Mountain Accord: The great unknown

AJ Anderson

Mountain Accord is creeping its way through every legislative hoop without much resistance. Similar to a runaway train it will crash through anything that gets into its path.

Mountain Accord is a study group established to figure out the best way to get paying customers into the Central Wasatch. It is built on four main pillars, which are; transportation, recreation, environmental, and economical. These four subjects are to be studied and have public comment provided before moving forward. Mountain Accord has developed a proposed blueprint for transportation.

Mountain Accord picture 2Blueprint/

This is the transportation section of the blueprint, and it shows a variety of options being considered for each canyon. In Little Cottonwood Canyon there are many different options, but some of the more focused options are light rail trains. These trains would go from the mouth of the canyon to the town of Alta. At the top of Alta, there would be tunnels created that would connect Park City, and Big Cottonwood Canyon together. There are proposed routes and transportation changes for Parley’s Canyon as well. There are three other blueprints focused on the other areas of study found at

This planning group will affect all residents in Utah

Many Utah residents have no idea that Mountain Accord exists. This is something that will affect everyone who lives in the state as one single aspect of the plans for Little Cottonwood could cost more than 2 billion dollars. Mountain Accord is no stranger to the media; this article from The Salt Lake Tribune is written by Todd Leeds who writes about some of the steps taken by the Mountain Accord and how it is being rushed. There are other articles about Mountain Accord located on the website’s media tab. There is a potential of billions of dollars of taxpayers’ money that will be spent to accomplish some of the desired goals established in the proposed blueprints. Another example of wasted money is UTA officials taking several trips to Europe to study the ski resorts and the transportations there. This has been in the news recently as a great controversy; UTA board member resigns after controversial Swiss trip. There were several officials who went on this trip to Switzerland including Mountain Accord public relations specialist Laynee Jones. They were looking into transportation systems.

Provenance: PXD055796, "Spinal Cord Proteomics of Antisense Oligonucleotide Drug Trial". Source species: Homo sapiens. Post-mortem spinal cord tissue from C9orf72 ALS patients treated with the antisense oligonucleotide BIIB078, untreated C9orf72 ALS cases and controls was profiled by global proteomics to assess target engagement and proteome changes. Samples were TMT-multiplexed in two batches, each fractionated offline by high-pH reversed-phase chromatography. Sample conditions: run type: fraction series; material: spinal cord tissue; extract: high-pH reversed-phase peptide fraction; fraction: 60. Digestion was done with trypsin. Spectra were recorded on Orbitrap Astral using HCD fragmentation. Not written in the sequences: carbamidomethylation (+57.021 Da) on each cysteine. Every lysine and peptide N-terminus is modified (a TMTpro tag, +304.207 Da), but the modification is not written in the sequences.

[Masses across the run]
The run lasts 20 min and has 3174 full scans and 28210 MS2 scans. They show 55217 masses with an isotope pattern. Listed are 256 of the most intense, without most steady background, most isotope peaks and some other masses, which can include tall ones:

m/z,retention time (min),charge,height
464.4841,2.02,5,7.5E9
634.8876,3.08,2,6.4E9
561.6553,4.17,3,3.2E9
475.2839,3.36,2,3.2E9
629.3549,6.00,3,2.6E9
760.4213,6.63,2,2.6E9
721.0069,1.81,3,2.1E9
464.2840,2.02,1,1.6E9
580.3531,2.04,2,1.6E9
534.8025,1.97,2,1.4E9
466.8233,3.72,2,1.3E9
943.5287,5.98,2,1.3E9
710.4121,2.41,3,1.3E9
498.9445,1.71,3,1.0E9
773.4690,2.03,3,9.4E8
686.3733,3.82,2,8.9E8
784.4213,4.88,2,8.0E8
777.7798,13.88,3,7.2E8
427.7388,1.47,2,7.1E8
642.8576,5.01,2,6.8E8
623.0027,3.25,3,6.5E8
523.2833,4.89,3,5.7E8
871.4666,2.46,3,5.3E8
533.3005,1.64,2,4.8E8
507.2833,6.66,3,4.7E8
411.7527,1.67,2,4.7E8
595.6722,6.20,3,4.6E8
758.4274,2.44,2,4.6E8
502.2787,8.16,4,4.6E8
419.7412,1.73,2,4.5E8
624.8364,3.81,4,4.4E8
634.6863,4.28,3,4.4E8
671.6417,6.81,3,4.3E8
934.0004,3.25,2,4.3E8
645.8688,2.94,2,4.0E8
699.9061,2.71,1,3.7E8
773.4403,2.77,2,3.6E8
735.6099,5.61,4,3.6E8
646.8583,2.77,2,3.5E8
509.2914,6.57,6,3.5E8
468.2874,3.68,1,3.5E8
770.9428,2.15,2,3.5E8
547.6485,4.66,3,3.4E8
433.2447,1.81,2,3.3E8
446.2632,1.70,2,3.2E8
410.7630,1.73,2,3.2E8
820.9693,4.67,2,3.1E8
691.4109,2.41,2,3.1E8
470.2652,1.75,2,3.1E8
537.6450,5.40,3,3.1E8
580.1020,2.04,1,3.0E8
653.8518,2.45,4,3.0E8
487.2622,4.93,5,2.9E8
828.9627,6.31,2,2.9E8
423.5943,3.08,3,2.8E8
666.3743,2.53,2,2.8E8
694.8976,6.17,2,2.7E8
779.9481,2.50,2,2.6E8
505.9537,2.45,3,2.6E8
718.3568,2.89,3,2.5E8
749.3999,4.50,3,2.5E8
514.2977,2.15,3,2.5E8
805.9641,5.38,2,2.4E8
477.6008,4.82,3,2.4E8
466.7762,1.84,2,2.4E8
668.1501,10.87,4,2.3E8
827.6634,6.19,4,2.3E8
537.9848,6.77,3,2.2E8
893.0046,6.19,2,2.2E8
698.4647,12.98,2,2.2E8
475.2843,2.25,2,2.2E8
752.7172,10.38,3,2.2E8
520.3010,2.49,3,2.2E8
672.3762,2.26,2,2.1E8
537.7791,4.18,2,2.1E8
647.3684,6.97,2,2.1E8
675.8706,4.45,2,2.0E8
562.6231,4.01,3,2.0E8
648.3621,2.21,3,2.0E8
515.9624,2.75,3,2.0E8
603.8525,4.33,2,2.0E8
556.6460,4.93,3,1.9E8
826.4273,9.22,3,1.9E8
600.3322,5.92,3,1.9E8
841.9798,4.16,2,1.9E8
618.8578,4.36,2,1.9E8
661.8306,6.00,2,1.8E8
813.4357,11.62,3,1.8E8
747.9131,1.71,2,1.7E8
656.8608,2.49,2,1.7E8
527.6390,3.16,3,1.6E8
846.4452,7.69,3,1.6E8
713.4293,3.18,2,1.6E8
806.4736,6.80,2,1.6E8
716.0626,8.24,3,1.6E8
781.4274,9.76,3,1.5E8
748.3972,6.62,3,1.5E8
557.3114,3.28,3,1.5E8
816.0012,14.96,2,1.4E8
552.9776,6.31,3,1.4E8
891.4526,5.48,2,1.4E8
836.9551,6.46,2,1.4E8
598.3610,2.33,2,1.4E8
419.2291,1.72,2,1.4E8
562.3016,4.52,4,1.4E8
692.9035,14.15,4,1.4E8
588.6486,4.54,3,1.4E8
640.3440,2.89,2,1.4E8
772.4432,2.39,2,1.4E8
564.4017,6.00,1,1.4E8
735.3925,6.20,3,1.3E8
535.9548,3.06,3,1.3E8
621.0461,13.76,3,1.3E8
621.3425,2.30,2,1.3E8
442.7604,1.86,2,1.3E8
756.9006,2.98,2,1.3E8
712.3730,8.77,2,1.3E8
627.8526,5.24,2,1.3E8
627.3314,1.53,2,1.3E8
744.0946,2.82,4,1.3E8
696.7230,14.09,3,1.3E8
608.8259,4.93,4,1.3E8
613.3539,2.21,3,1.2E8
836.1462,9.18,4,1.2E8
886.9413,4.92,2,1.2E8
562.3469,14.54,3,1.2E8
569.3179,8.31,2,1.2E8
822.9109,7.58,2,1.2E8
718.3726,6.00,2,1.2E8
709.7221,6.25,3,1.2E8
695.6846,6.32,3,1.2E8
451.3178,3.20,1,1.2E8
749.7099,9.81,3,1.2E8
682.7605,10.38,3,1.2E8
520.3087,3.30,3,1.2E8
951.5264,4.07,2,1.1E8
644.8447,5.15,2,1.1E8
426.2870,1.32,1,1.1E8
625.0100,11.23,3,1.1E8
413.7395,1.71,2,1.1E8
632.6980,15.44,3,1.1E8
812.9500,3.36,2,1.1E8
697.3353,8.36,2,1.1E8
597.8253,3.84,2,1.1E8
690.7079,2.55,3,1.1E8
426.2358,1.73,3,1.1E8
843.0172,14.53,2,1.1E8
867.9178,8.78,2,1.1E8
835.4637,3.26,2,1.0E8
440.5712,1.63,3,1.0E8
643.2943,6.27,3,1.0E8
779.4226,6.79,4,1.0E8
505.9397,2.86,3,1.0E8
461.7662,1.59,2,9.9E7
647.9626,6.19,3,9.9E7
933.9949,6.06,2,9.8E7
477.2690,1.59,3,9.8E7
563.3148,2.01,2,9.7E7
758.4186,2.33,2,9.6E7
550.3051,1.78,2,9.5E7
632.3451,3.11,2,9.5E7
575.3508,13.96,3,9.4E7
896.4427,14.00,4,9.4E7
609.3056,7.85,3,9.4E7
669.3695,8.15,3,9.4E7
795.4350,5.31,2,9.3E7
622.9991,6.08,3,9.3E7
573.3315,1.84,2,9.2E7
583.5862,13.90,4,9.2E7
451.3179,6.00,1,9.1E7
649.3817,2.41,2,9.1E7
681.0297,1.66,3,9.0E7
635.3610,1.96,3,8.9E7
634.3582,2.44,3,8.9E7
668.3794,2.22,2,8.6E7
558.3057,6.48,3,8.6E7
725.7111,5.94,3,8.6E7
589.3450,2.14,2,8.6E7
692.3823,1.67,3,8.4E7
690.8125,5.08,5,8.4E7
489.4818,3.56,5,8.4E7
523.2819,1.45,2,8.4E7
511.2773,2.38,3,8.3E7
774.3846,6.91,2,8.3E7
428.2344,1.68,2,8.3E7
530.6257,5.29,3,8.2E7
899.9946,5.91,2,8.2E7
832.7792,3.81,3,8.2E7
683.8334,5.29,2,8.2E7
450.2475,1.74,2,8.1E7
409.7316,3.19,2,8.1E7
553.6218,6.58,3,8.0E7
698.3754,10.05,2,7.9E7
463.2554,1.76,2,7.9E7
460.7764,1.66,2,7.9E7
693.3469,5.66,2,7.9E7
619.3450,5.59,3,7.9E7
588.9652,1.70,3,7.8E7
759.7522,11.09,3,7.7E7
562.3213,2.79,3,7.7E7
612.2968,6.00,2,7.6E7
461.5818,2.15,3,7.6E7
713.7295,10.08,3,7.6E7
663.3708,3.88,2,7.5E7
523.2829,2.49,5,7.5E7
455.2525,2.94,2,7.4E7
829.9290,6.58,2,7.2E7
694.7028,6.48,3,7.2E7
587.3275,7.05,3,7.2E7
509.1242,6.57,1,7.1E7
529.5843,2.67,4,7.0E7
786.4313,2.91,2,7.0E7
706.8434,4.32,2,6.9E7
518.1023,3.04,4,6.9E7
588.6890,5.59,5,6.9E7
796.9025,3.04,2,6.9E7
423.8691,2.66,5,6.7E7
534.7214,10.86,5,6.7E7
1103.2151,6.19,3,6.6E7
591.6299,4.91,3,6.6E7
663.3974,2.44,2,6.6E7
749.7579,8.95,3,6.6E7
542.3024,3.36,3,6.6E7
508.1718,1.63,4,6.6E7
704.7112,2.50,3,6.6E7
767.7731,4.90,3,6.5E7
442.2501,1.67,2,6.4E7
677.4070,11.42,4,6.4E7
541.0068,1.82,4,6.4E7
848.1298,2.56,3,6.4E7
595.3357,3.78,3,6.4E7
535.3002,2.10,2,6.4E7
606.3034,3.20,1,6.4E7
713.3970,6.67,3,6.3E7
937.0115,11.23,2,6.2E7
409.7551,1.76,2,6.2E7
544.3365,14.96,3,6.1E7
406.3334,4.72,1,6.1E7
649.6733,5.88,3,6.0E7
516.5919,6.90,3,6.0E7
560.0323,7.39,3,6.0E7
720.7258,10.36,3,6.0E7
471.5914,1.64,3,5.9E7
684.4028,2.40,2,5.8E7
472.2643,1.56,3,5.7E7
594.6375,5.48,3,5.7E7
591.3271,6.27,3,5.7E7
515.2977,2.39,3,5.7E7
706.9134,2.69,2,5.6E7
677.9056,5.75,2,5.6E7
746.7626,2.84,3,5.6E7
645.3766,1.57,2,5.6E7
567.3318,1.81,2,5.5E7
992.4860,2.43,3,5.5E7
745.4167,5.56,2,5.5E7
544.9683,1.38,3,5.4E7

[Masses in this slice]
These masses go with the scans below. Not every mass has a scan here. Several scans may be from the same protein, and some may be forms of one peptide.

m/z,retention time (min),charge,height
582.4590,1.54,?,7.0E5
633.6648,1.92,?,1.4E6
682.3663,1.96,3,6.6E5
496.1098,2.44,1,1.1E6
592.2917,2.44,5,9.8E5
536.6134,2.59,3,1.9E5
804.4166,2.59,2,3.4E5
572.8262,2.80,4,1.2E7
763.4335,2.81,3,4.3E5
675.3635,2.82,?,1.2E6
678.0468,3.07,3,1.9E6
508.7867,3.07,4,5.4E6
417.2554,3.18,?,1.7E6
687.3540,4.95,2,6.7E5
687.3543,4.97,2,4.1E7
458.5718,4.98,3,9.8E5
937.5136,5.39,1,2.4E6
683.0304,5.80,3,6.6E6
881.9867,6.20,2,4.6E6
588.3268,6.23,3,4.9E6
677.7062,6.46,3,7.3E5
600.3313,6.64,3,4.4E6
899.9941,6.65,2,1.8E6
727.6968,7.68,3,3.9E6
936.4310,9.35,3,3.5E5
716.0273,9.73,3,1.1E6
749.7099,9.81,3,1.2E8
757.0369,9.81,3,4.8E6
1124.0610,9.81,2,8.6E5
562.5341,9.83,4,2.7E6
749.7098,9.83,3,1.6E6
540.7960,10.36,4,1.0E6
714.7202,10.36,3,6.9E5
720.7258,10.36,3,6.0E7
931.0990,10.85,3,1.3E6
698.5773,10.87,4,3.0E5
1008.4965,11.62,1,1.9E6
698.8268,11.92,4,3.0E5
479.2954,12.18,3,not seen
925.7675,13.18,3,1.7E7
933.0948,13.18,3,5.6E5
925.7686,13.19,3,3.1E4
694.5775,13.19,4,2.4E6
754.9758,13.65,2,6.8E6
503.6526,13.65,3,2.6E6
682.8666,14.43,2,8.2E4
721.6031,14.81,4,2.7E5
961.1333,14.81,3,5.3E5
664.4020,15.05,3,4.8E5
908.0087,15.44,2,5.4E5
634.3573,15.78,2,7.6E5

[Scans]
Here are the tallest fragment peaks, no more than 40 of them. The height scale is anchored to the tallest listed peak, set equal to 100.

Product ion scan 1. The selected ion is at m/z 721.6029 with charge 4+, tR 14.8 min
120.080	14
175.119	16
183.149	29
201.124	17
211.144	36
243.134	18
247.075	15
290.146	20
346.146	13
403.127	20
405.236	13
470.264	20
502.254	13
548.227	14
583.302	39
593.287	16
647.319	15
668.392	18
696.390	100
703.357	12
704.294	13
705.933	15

Mountain Accord and the NEPA process

Mountain Accord has recently entered the National Environmental Protection Agency process, commonly known as NEPA. Created January 1st 1970, this process was created to make sure plans that requested government funding are legitimate. Representatives from the government come and do a study of their own based on the studies already performed. Once the studies are completed there will be a decision whether or not to fund the proposed plans.

This has been a rushed process. The public has only recently been learning of the studies performed by Mountain Accord, and it has already entered the NEPA process.

Neighborhoods are outraged about the Mountain Accord

There are those who live in the canyons or at the mouth of the canyons who are very concerned about the Mountain Accord and its proposed plans. The concerned public began taking actions to try and prevent some of the developments planned that will affect their lives. A concerned resident and environmentalist stated, “The public are going to pay to lose their canyon, and make the wealthy elite prosper even more.” She helped raise awareness, and other concerned neighbors who were enlightened because of her created Little Cottonwood Canyon Communities. LCCC’s goal is to make sure the voices of the people living in or near the canyons are heard. They only learned of Mountain Accord two years ago. Once they had heard of it they immediately took action. They created meetings inviting the public and representatives from Mountain Accord. Addressing issues and concerns they had, not only with their situations but as well with the proposed plans presented.

Utah needs to be better informed of Mountain Accord. This group was established in 2013, yet the public has only been aware and able to participate since February of 2015. Since the blueprint was released to the public, Mountain Accord has been making huge decisions. One year of public input is not nearly enough time and in fact most Utah citizens are still very unaware of even the existence of this planning group. The legislative leaders need to do more to inform the public they represent. Mountain Accord has the ability to do the good they claim they want to in preserving the Wasatch Front, but if left unchecked and funded by parties with too much to gain it could prove disastrous for Utah residents.